This week 3 Questions interviews the ukulele tab master, Dominator!
1. What is your approach for tabbing out a song?
The first thing I do when deciding to transcribe/tab a song is to actually learn how to play the song or more specifically, figure out “what should be played”. Just because I have the ability to get a song onto paper and into tablature format doesn’t necessarily mean I can play the song at performance level. Take Jake’s 3rd Stream for example; I can play all the parts slowly but I can’t play it at performance tempo.
So, to learn the song I will load the audio file into a software program called Transcribe. Transcribe allows me to slow down sections that are too fast without changing the pitch. There are a number of programs available to do this however one feature that sets it apart from the others is the spectrum analyzer. It allows me to highlight a certain range of music, say a chord that is being strummed for example, and the spectrum displays the notes within the chord. This is especially helpful for identifying those nice jazzy sounding chords that are sometime troublesome to hone in on.
Once I have a grasp on the song I then sit with my ukulele at the computer and manually enter each note one at a time into the Powertab editor. I use Powertab, a free tablature program, for the tabs on my website. It does have some limitations but it has served me well over the years. Learning a song usually goes much quicker than actually plugging it into Powertab. Depending on the complexity of the song it can take several days of input to complete just one song. The most difficult part of the process is choosing the correct note values so the midi output sounds at least somewhat like that of the original audio file. The more you input to Powertab the easier it gets but if you take a break for any reasonable period of time then it sometimes takes a while to get back in the swing of things once you start tabbing again.
2. After learning a song from tab, how do you then distance yourself from the paper?
It’s pretty easy to separate from the tab once I have committed the song to memory. When learning a song from tab (assuming it is a tab such as Powertab or a tab like those in the Masters series books from Flea Market Music – as opposed to ASCII tabs created in a text editor) the first thing I do is figure out how to navigate the tab. This is very important. Just the same way driving from point A to B is much easier when you have your mapquest available it makes it much easier to work with tablature when you know where it goes in relationship to the audio recording. So I will listen to the audio while following the tabs musical directions (ie. Dal Segno Al Coda, To Coda etc.) until I know exactly how to navigate the tab from start to finish. It is very tempting to just grab the uke and start playing with the tab right away but some time spent up front getting familiar with the tab and how it relates to the audio pay great dividends in the end.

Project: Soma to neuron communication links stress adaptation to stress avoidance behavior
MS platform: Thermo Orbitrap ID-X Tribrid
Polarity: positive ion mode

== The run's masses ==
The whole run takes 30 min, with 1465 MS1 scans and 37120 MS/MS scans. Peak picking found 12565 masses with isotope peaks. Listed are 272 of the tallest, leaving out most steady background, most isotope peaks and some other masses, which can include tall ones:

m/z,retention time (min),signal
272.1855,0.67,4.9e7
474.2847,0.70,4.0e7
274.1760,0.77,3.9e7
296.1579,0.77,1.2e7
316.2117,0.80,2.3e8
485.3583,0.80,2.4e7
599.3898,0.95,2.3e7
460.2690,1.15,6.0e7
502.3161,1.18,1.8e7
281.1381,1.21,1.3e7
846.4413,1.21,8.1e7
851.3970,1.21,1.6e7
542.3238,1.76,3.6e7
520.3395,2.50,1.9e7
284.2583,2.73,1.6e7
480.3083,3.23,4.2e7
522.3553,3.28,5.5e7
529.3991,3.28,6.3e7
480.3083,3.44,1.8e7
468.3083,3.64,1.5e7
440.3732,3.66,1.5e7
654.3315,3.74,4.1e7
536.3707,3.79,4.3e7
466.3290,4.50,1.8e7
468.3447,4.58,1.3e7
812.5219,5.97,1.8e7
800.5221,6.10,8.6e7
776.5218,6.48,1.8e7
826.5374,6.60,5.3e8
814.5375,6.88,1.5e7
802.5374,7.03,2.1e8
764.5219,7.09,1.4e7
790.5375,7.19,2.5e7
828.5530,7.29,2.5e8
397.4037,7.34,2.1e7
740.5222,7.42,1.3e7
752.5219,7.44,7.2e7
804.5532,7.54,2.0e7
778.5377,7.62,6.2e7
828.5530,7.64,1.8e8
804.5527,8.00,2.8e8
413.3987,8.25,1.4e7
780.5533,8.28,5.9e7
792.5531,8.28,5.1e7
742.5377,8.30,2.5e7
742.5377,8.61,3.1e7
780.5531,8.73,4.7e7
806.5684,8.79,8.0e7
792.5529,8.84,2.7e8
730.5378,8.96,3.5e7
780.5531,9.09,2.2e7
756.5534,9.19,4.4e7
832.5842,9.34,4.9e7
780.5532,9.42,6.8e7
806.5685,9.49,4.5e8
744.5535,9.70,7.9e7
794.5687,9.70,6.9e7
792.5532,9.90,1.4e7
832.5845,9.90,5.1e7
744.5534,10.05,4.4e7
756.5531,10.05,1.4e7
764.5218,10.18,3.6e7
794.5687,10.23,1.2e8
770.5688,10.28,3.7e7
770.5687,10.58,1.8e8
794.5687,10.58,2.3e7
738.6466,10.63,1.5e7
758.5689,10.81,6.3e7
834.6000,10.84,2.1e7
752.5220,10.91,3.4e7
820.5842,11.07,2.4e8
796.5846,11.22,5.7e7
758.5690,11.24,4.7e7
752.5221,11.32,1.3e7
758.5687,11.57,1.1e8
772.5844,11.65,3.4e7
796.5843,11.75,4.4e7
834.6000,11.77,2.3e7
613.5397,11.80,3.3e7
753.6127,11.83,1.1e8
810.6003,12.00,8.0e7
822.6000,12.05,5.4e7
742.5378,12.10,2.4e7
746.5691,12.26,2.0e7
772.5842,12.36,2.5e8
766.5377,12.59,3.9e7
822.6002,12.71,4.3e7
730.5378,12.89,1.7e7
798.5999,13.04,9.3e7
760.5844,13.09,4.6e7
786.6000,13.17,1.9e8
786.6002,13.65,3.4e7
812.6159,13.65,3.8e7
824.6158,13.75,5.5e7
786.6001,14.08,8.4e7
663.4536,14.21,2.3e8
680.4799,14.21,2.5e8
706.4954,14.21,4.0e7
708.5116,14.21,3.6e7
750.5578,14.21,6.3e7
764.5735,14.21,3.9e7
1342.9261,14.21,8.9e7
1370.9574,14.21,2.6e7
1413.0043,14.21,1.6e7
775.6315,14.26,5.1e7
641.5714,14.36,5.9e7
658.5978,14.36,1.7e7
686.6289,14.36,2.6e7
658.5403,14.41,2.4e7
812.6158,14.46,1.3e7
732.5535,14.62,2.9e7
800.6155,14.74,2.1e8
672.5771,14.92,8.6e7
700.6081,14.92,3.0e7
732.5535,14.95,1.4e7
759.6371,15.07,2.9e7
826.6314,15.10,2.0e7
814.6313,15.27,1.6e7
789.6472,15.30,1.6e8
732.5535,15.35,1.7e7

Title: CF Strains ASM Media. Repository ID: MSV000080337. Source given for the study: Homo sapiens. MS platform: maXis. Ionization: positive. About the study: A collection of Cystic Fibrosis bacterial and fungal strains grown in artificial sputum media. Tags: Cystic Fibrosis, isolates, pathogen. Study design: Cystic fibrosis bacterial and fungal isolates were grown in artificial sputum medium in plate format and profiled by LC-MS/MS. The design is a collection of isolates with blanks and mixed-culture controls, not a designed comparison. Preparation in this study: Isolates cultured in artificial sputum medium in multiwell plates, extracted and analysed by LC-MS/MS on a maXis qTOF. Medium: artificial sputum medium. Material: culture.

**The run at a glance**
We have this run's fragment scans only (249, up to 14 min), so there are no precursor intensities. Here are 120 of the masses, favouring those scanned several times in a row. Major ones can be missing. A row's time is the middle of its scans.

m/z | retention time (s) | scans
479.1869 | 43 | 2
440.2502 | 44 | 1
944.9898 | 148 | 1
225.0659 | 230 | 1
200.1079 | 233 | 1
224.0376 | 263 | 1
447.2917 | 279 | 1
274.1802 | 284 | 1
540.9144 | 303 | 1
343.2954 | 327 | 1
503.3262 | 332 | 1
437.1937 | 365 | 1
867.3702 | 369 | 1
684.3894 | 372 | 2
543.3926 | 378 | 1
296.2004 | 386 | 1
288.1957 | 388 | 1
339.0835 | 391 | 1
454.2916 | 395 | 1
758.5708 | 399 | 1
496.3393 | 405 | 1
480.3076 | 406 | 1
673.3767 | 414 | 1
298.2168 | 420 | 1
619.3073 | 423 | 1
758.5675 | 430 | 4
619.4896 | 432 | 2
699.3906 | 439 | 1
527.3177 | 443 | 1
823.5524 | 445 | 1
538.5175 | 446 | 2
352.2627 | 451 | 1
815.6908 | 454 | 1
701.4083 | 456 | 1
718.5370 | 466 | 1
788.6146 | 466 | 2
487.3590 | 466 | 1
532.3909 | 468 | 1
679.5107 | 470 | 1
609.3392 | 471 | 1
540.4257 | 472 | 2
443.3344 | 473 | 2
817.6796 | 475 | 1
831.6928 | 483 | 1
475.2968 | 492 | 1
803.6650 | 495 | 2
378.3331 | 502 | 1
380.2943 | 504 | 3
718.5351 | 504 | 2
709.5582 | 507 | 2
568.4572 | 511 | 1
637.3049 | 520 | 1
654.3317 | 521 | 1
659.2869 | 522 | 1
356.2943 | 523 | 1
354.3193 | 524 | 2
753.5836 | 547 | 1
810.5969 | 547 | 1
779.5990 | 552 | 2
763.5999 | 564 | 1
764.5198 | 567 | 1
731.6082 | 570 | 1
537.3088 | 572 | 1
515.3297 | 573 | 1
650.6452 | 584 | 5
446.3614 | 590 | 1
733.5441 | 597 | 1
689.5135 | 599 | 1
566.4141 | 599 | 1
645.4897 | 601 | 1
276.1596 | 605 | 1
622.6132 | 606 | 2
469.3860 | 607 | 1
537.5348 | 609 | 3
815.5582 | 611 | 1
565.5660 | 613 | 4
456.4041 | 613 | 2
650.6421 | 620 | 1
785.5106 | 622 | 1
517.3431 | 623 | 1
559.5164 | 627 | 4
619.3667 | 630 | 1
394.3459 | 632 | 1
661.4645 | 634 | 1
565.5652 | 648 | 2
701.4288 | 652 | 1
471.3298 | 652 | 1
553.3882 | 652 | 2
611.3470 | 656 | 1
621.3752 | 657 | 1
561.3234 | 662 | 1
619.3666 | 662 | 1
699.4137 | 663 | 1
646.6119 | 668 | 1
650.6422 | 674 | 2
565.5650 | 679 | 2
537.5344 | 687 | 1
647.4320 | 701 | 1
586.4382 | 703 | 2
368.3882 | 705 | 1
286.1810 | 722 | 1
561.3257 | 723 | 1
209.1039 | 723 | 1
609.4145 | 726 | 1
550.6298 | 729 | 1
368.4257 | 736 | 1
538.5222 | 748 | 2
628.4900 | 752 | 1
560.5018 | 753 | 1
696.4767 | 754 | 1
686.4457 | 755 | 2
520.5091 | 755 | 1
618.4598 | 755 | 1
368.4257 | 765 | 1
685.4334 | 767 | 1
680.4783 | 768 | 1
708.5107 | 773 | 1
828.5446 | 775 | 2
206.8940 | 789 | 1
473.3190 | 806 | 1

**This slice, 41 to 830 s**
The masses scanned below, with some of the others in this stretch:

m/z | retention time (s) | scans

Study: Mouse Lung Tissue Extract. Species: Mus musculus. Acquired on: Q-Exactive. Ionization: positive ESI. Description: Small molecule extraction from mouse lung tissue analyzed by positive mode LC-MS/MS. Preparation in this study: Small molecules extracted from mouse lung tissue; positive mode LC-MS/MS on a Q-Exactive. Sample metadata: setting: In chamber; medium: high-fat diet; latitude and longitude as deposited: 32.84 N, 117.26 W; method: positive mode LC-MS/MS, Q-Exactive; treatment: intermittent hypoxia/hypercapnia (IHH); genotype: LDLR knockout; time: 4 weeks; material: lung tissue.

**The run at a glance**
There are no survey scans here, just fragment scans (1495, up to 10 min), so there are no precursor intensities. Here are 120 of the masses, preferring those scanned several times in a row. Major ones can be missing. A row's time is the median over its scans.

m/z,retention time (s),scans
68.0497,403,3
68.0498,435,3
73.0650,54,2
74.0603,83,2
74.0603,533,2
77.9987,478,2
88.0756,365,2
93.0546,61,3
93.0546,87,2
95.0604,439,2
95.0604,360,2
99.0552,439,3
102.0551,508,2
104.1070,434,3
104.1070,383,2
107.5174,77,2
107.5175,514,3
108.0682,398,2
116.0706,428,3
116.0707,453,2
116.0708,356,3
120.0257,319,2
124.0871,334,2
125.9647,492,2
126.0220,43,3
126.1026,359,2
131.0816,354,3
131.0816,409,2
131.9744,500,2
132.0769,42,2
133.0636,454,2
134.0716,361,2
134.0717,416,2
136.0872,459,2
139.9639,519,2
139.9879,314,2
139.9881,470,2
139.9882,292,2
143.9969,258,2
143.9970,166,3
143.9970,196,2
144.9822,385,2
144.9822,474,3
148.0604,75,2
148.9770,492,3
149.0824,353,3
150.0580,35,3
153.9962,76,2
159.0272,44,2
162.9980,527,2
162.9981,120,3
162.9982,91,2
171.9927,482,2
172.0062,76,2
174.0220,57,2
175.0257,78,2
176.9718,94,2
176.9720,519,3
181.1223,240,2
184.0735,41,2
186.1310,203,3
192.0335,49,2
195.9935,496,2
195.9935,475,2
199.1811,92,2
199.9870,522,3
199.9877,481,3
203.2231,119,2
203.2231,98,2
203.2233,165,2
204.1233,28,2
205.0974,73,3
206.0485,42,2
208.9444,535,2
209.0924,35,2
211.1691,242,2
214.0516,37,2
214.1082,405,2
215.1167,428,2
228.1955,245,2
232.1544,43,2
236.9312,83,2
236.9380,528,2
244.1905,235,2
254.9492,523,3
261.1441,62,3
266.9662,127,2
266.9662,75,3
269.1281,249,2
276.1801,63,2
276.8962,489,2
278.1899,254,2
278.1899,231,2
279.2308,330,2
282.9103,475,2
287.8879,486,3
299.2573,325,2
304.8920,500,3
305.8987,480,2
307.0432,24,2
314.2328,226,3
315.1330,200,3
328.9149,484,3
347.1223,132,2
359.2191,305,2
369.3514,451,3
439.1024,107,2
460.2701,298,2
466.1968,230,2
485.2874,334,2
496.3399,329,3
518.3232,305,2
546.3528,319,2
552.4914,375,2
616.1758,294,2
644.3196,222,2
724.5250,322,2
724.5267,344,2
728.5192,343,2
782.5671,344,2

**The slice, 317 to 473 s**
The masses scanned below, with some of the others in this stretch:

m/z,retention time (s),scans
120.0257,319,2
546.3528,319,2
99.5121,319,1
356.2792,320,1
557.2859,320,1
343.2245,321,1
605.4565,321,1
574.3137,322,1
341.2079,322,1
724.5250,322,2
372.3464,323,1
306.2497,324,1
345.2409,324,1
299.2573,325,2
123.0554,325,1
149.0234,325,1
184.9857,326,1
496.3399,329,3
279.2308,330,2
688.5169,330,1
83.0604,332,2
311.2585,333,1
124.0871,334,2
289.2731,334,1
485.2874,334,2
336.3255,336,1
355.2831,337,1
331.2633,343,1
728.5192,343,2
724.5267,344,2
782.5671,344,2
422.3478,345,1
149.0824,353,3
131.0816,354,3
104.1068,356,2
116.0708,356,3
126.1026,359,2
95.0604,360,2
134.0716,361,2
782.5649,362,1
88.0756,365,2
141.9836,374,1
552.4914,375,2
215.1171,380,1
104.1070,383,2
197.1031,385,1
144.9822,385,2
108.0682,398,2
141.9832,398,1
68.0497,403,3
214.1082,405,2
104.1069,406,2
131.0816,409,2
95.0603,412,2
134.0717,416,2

Once I am ready to work with the tablature I just take it a few measures at a time. If there is an intro, maybe that is all I concentrate on until I have it under control then take on the next few measures. I continue this process, while going back and playing from the beginning to as far as what I’ve learned until I’ve learned all the sections. Once I’ve learned all the parts, I put the tab aside and, it is a matter of just repeating and practicing it over and over until it is committed to memory. The nice thing about having the tabs is that if I have not played a song for a period of time, and have forgotten a section or certain chords or whatever the case may be, I can quickly go back and review the tab and be back up to speed much quicker than digging out the recording and working it out again.
3. Do you think an understanding of basic music theory is important in learning to play the ukulele?
I think it is definitely helpful. Obviously, it certainly can’t hurt. But is it absolutely necessary? I don’t think so. I do think it really helps in the area of improvising on the fly when jamming with others. Knowing at least where to be playing on the neck when you are called to solo is half the battle regardless of your current playing ability. I do sometimes find myself in situations where I need to improvise but I actually prefer to work things out in advance.